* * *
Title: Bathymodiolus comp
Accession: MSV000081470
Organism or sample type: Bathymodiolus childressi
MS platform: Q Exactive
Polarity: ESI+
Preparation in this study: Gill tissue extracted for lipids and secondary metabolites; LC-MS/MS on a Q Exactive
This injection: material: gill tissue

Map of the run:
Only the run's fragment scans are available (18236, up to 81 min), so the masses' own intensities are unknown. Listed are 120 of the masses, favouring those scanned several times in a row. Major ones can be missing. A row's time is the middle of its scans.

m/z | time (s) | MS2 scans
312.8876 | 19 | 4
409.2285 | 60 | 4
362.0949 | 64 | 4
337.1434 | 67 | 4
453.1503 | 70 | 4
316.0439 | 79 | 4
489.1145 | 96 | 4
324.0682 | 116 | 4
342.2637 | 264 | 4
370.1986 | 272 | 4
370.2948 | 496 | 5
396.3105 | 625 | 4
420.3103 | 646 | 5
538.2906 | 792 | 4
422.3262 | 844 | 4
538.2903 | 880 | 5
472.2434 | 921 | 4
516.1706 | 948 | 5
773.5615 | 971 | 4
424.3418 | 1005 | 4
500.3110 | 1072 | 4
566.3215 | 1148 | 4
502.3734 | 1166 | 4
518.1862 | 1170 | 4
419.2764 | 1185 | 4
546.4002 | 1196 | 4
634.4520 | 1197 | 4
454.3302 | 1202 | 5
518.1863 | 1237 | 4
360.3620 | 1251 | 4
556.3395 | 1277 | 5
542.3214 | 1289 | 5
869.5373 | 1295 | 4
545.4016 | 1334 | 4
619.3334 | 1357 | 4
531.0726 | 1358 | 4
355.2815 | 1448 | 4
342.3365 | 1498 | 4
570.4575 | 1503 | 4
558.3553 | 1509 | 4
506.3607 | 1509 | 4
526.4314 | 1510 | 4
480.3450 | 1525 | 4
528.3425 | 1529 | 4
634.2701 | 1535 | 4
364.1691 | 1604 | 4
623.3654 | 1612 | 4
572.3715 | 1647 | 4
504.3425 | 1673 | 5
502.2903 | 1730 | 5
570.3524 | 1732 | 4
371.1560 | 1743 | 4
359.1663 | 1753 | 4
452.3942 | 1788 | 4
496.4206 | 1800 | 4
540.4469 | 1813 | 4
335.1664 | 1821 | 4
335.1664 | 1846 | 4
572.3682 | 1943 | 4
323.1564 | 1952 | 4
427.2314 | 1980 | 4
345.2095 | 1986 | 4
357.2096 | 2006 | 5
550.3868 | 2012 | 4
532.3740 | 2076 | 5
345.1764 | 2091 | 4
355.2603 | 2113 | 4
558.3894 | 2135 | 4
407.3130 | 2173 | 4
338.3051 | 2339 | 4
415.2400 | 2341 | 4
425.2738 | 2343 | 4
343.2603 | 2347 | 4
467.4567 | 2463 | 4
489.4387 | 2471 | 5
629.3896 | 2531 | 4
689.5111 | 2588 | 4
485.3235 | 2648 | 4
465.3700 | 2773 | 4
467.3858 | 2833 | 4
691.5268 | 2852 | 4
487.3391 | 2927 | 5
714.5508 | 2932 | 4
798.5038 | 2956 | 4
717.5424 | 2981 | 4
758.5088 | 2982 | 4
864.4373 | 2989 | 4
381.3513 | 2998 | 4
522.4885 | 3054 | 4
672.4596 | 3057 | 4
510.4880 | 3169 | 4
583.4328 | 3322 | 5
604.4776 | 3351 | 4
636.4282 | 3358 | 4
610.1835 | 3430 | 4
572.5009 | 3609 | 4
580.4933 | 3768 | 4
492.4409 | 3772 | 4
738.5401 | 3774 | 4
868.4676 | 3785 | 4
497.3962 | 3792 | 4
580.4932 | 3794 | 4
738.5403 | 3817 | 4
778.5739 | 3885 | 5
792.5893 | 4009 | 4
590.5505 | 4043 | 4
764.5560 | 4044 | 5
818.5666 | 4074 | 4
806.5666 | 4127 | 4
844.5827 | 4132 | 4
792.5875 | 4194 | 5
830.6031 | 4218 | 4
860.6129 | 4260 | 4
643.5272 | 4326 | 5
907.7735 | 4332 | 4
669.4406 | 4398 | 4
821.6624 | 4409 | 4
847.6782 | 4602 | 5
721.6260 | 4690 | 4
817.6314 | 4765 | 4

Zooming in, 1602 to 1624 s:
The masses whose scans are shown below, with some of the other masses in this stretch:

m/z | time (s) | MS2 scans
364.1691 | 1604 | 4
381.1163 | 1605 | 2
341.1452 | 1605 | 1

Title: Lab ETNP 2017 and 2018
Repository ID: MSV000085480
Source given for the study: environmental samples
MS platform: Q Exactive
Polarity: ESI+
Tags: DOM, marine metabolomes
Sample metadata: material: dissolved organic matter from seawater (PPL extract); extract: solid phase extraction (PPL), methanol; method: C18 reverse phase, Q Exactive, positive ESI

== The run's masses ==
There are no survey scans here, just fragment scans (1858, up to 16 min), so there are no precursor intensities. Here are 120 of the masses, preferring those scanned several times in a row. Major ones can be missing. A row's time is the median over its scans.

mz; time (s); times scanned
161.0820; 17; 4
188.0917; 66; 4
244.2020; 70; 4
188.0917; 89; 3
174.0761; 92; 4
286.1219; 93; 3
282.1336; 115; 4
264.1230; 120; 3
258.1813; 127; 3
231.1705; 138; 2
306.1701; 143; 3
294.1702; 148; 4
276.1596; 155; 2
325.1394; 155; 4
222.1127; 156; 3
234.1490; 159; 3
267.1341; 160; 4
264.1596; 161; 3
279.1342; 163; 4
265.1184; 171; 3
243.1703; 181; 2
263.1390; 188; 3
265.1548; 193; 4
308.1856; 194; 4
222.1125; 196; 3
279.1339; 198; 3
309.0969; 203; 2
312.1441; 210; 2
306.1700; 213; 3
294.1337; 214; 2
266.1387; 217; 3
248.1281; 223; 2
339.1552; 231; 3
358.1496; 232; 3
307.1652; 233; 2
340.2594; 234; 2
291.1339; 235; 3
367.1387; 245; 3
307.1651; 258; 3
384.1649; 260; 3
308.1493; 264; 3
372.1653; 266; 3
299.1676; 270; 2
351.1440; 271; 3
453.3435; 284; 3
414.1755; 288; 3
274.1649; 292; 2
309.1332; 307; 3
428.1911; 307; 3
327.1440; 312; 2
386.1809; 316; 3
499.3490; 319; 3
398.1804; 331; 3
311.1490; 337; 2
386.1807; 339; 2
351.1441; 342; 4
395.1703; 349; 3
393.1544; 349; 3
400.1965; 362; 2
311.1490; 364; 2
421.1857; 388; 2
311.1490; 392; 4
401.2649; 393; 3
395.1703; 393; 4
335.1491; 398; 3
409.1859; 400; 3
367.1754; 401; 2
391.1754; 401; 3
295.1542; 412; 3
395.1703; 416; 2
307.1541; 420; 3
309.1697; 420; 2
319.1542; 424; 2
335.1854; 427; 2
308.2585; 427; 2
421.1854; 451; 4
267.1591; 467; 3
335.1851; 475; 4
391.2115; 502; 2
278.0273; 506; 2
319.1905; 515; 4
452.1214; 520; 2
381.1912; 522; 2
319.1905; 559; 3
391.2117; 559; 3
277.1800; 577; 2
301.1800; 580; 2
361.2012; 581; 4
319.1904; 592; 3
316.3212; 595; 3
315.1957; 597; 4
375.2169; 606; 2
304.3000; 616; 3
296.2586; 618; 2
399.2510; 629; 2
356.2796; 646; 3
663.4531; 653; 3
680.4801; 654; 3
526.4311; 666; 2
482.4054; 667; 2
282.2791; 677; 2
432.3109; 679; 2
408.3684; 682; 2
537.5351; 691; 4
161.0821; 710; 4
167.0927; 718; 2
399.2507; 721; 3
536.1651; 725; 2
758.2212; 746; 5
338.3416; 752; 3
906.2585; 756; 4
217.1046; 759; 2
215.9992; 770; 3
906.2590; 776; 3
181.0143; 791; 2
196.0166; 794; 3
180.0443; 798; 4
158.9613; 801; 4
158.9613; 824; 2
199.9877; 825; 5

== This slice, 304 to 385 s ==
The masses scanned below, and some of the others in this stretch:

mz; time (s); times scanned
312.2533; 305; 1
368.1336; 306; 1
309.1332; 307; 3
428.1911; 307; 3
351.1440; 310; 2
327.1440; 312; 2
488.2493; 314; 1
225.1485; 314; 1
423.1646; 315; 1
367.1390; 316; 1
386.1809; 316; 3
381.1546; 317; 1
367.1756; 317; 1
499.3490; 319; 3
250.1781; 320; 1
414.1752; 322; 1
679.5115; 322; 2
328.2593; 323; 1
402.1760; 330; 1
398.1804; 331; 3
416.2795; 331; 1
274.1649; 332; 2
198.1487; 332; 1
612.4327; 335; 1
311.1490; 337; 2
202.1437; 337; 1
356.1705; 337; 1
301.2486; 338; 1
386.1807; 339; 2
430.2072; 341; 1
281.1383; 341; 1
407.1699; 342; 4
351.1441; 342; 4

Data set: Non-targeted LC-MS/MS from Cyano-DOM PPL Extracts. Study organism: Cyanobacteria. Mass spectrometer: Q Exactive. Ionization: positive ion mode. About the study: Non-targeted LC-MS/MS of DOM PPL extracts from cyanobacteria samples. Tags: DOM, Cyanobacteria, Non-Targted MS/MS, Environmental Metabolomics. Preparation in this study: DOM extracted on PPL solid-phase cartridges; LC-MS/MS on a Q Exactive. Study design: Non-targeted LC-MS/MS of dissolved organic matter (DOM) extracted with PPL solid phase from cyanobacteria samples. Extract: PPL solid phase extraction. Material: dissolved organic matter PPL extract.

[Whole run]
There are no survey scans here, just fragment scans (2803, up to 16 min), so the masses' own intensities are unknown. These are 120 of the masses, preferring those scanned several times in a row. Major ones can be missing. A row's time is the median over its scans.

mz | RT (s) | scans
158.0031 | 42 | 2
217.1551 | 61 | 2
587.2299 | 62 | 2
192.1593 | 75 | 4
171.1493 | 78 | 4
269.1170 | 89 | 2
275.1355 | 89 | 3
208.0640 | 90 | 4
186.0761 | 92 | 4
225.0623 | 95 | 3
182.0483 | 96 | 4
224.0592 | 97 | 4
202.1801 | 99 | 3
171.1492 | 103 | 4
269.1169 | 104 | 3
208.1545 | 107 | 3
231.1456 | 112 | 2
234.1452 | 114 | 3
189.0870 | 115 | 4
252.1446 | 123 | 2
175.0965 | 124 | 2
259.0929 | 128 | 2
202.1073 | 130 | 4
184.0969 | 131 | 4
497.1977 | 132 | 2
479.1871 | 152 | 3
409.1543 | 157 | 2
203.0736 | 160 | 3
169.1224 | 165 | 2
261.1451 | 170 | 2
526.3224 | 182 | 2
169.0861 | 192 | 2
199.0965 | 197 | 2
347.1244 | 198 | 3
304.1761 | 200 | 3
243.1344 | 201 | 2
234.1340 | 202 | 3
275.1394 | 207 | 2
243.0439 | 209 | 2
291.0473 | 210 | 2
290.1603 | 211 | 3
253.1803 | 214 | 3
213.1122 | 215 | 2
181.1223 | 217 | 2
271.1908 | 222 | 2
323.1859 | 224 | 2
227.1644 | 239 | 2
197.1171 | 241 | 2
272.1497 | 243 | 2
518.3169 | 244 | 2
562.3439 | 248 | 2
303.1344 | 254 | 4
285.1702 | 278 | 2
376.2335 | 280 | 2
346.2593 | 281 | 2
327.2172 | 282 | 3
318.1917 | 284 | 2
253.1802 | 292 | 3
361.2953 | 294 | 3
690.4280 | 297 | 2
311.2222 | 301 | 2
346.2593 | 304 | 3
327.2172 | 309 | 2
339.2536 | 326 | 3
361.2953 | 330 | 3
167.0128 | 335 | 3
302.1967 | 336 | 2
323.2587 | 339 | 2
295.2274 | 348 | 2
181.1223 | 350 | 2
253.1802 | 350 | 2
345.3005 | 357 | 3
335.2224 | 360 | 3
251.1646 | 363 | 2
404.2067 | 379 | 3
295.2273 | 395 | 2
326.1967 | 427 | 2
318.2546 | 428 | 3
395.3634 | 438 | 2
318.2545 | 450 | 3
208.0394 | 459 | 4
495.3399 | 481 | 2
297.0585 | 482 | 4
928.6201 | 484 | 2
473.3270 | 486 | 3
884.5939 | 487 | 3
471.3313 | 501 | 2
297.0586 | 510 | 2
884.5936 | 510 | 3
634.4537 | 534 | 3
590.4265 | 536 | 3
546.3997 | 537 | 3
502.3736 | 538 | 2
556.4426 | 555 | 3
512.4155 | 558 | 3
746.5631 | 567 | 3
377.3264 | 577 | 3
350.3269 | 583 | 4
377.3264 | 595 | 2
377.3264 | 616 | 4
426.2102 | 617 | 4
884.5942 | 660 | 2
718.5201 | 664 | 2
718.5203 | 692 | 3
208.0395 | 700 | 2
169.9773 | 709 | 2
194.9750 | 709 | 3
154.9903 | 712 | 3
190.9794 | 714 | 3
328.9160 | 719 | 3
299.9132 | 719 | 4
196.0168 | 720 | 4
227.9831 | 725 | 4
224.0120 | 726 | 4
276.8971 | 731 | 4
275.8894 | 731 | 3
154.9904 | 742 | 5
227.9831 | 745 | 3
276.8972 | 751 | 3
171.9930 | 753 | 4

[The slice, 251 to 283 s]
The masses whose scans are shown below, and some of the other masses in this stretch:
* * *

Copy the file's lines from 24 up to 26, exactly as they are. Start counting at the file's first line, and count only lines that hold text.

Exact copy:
538.2906 | 792 | 4
422.3262 | 844 | 4
538.2903 | 880 | 5